How to Tell Mom It's Time to Stop Driving
You love your parents. You don't want anything to happen to them. When you see your mom getting behind the wheel, you feel scared every time she heads out to run an errand. What if she misses a red light? Or doesn't hear a siren coming up behind her?
If you are feeling this way, it might be time to start a conversation about reducing her time driving. Even though the conversation may be a hard one to start, her's and other motorists' safety are of upmost importance. In this blog, we will discuss ways to start the conversation with your senior loved one about giving up driving, warning signs, health considerations and resources available to you.
Driving is largely associated with freedom. If someone came up to you today and told you that you are no longer allowed to drive to the grocery store, to your doctors appointments, to meet your friends, or anywhere at all, how would you feel?
A 2012 survey by AAA reported that almost 90 percent of senior drivers polled said losing their license would be problematic for their lives. Imagine having to schedule everything you do around the schedule of family, a friend or public transportation. When you put this into perspective, it proves that driving truly is a freedom. That being said, it makes sense that many seniors hold onto their driving privileges as long as they possibly can and have no interest in discussing the alternative transportation solutions.
As your loved one ages, it is common to see a decline in driving performance. If you start to believe that it is no longer safe for your loved on to remain on the road, it is important to empathize with them and understand that giving up driving may be a very difficult thing for them to do.
To begin, it's important to know what kinds of things are red flags that show a decline in driving ability. According to the Department of Motor Vehicles, the following behaviors could be cause for concern:
- Failing to stop at signs or red lights.
- Failing to yield the right of way.
- Unsafe lane changes.
- Inability to stay in his or her lane.
- Driving too fast or slow.
- Getting lost frequently, even on common routes
- Difficulty judging distance.
Everyone can make a mistake while driving here and there, but when these behaviors become common, it is important to take note of this and take action. According to the Insurance Institute for Highway Safety, fatal crashes per mile traveled increase at about age 70 and peak at age 85 and older. While it may feel hard to approach your senior loved one about this topic, it's harder to know that your loved one may have caused an accident and injured someone because they were behind the wheel when they shouldn't have been.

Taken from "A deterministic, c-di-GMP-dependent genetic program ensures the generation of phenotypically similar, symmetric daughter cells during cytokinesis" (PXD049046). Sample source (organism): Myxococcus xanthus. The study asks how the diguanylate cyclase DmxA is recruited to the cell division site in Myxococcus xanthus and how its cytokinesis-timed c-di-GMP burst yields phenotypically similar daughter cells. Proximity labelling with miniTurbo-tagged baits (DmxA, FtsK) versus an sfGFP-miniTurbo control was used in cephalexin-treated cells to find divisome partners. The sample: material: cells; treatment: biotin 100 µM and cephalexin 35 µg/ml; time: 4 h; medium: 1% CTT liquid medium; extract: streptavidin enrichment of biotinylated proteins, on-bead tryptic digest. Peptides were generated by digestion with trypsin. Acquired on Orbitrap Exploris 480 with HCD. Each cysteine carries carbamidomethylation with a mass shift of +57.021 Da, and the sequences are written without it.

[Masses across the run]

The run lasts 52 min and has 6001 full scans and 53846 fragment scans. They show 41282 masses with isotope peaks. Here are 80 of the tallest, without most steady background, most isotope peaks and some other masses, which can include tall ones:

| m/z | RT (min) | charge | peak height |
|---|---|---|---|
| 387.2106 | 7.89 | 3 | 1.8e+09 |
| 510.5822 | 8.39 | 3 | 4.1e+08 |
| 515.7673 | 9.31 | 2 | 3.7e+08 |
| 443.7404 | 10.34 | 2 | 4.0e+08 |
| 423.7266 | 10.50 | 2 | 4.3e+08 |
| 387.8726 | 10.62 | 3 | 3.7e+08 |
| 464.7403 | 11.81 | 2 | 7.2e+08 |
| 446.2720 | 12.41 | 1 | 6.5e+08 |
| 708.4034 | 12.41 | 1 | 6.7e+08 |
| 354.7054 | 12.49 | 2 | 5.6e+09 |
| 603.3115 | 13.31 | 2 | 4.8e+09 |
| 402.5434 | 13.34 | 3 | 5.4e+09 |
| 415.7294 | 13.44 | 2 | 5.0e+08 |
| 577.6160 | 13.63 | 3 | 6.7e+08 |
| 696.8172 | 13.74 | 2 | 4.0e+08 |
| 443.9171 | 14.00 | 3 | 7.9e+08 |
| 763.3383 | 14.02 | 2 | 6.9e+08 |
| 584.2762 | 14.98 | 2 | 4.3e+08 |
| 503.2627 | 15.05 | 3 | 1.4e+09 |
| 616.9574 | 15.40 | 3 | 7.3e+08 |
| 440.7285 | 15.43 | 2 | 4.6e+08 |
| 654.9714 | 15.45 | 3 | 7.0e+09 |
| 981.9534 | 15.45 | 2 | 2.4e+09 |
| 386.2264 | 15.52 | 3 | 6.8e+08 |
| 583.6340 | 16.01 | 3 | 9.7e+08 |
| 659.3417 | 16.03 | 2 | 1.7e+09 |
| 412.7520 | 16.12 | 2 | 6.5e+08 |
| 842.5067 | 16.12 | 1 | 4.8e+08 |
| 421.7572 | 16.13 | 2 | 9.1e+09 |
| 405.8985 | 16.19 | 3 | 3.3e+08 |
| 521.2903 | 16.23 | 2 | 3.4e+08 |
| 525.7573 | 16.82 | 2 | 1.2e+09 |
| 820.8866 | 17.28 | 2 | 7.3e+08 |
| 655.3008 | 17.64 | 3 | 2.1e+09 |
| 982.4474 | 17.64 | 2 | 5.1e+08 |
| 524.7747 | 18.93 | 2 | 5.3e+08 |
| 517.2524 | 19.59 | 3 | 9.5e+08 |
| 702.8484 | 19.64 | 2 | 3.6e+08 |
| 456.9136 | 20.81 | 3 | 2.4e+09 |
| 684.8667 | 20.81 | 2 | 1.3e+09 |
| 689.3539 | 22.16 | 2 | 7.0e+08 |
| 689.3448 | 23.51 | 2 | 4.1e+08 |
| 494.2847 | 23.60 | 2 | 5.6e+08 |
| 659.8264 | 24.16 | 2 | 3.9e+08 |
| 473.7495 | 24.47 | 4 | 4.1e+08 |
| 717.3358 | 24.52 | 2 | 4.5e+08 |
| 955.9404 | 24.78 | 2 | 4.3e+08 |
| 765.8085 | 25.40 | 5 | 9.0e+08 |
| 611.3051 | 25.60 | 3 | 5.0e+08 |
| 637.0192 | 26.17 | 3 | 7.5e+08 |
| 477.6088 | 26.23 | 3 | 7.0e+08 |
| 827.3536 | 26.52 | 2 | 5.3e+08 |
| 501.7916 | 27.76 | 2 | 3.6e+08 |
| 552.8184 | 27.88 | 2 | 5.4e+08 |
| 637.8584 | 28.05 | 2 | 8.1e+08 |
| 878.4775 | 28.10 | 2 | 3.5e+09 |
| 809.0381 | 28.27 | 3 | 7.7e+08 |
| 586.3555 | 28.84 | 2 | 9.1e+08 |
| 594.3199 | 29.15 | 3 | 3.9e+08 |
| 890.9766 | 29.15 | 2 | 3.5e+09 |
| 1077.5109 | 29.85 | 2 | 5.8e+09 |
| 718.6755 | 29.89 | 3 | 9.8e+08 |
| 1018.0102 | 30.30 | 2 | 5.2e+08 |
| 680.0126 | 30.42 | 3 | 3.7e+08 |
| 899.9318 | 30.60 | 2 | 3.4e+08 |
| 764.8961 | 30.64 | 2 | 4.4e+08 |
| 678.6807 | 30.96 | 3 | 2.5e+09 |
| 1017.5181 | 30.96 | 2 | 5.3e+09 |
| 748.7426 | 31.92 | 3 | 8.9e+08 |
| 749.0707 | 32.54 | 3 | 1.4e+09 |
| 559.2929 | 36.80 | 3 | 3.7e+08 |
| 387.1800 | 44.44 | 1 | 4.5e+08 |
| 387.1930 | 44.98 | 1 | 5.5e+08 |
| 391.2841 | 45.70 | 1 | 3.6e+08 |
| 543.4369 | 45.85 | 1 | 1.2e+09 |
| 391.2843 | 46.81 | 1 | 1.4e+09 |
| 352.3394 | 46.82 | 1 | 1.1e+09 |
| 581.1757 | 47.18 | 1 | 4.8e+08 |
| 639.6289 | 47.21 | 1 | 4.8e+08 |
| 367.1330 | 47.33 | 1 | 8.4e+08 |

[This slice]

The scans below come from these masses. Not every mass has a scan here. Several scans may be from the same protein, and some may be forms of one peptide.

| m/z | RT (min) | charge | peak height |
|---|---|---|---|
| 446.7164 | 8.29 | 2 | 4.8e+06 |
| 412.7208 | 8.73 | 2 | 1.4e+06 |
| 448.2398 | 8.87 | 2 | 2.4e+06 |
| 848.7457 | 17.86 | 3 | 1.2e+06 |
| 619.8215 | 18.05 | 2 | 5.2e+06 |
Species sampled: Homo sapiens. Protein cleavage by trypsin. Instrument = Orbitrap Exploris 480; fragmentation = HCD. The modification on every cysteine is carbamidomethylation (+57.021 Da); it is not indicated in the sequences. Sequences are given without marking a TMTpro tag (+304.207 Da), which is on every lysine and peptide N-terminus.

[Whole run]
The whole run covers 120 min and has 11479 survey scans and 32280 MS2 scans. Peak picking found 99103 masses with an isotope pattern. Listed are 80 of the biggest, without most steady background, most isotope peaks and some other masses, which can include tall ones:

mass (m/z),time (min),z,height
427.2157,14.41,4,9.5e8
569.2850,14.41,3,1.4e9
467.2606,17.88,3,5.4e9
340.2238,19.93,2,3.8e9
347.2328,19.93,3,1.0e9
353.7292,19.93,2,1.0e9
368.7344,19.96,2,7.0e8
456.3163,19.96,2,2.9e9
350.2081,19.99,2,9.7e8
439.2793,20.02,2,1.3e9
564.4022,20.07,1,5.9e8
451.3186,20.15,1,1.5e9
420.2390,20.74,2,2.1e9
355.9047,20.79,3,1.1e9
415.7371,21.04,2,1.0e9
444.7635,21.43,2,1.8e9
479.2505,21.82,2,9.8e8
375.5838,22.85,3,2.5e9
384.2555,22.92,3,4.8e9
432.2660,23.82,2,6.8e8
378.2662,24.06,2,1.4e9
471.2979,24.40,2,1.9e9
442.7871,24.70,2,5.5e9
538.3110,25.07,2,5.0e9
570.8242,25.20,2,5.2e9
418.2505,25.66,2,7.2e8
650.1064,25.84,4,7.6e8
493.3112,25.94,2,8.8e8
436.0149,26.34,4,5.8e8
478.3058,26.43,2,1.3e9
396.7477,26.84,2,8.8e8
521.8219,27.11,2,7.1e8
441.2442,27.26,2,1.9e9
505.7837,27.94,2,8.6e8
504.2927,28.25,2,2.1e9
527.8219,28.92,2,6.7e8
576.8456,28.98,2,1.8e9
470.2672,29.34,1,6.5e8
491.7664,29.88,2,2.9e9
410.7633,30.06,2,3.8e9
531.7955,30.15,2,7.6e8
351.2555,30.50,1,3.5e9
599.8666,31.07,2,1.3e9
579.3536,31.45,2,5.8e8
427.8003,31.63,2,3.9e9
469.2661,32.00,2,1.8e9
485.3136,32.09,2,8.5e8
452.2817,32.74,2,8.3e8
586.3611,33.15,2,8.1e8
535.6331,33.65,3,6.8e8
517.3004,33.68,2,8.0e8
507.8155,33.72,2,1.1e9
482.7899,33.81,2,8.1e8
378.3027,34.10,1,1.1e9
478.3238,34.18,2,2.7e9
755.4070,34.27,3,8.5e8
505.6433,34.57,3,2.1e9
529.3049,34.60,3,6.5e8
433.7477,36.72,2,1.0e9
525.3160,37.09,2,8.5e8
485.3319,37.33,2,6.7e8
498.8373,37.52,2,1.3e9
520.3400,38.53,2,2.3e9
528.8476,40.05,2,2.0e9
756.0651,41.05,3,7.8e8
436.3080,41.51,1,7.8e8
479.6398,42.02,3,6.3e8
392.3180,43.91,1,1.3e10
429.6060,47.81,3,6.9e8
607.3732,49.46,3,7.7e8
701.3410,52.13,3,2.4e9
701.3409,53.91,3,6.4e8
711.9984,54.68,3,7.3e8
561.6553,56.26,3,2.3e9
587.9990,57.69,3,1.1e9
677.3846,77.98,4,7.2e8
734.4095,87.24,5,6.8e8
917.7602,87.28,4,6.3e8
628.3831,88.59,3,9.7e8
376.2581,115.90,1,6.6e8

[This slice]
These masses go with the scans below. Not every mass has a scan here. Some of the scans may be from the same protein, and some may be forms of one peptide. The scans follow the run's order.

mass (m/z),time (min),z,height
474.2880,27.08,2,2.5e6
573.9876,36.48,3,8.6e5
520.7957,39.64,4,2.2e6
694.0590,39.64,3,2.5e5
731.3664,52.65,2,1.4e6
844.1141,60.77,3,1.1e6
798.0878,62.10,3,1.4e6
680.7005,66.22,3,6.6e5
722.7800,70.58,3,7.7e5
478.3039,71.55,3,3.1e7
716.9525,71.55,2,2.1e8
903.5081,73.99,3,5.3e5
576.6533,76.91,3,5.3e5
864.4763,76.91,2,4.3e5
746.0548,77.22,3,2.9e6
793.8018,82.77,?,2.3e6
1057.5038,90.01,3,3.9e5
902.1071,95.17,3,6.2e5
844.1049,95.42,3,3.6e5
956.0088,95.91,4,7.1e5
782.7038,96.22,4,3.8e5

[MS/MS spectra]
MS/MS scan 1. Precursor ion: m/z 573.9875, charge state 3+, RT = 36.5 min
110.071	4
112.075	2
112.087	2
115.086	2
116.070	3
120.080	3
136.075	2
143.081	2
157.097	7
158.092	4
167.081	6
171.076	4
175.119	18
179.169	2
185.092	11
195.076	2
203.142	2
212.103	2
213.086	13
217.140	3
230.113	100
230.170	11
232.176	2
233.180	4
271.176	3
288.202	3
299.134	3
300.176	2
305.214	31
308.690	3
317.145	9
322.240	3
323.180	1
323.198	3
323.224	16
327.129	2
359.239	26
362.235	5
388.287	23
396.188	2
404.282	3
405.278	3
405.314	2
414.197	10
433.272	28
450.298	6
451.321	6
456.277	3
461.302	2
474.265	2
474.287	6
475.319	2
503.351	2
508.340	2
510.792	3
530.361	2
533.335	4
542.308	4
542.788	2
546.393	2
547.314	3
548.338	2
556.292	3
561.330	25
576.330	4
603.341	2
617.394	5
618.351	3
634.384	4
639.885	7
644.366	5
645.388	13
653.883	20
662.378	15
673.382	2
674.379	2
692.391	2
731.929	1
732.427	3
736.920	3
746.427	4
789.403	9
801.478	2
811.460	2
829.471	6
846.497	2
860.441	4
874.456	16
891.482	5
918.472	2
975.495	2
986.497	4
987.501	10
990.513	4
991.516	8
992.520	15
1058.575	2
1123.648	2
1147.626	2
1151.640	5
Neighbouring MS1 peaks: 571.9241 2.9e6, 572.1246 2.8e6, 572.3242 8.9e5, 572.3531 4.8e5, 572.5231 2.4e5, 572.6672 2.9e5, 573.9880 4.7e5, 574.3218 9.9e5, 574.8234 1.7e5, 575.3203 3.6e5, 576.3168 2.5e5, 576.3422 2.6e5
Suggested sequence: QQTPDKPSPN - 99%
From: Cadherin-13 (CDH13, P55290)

Ask yourself: Would I be okay with my mom driving with an infant or a child in the car? If the answer to this question is no, immediate action should be taken.
Age related conditions play a large part in the decline in a senior's ability to drive. The following factors are things that should be considered when making the decision to decrease the amount of time your senior loved one spends behind the wheel.
- Joint pain caused by arthritis can result in lowered reaction time, which is detrimental while driving.
- If your loved one has had or is at risk for having a stroke, driving can become a very dangerous activity. Stroke can cause sudden confusion, trouble seeing in one or both eyes, dizziness, loss of balance or coordination, etc. according to the National Stroke Association.
- Someone with Alzheimer's disease experiences progressive mental deterioration. This condition becomes dangerous behind the wheel, as it could cause your senior loved one to confuse gas and brake pedals, forget common driving laws, have difficulty navigating places, etc.
- Any time someone is on a medication, it is important to read all of the warnings listed on the bottle. Some medications have side effects such as dizziness or drowsiness. Medications may also have warnings against operating heavy machinery, such as a car. In addition to reading all of the warnings on your senior loved one's medications, it's important to know what kind of side effects mixing medications can cause. Someone taking any medications with the previously mentioned warnings or side effects should not be driving.
- Eye sight
- As eyes age, sight often begins to deteriorate in some way or another. To ensure that your senior loved one is seeing well enough to be behind the wheel, schedule regular eye exams. The four most common age-related eye diseases include glaucoma, cataracts, macular degeneration and diabetic retinopathy. If your senior loved one possesses any of these conditions you should proceed with extreme caution in regards to the amount of time they spend driving.
- Hearing loss is a very common condition among seniors. You should be cautious allowing your senior loved one with hearing loss to drive, as this could prevent them from driving successfully through high traffic areas because they could miss things such as horns and sirens that alert them to dangerous situations.
If at all possible, the transition from driving independently to not driving at all should be a process that is planned out and happens over time. When your senior loved one starts showing even the slightest signs of declined driving performance, begin by starting a plan to slowly minimize the time they spend driving. The following are things that can be done to help transition your senior loved one from driving everywhere to giving up that part of their lives entirely:
- Minimize driving to daytime and only to places nearby
- Locate senior transportation services in your area
- Reschedule evening activities to the daytime
- Host events rather than travel to them
- See if any family or friends can assist in driving
- Carpool to events with neighbors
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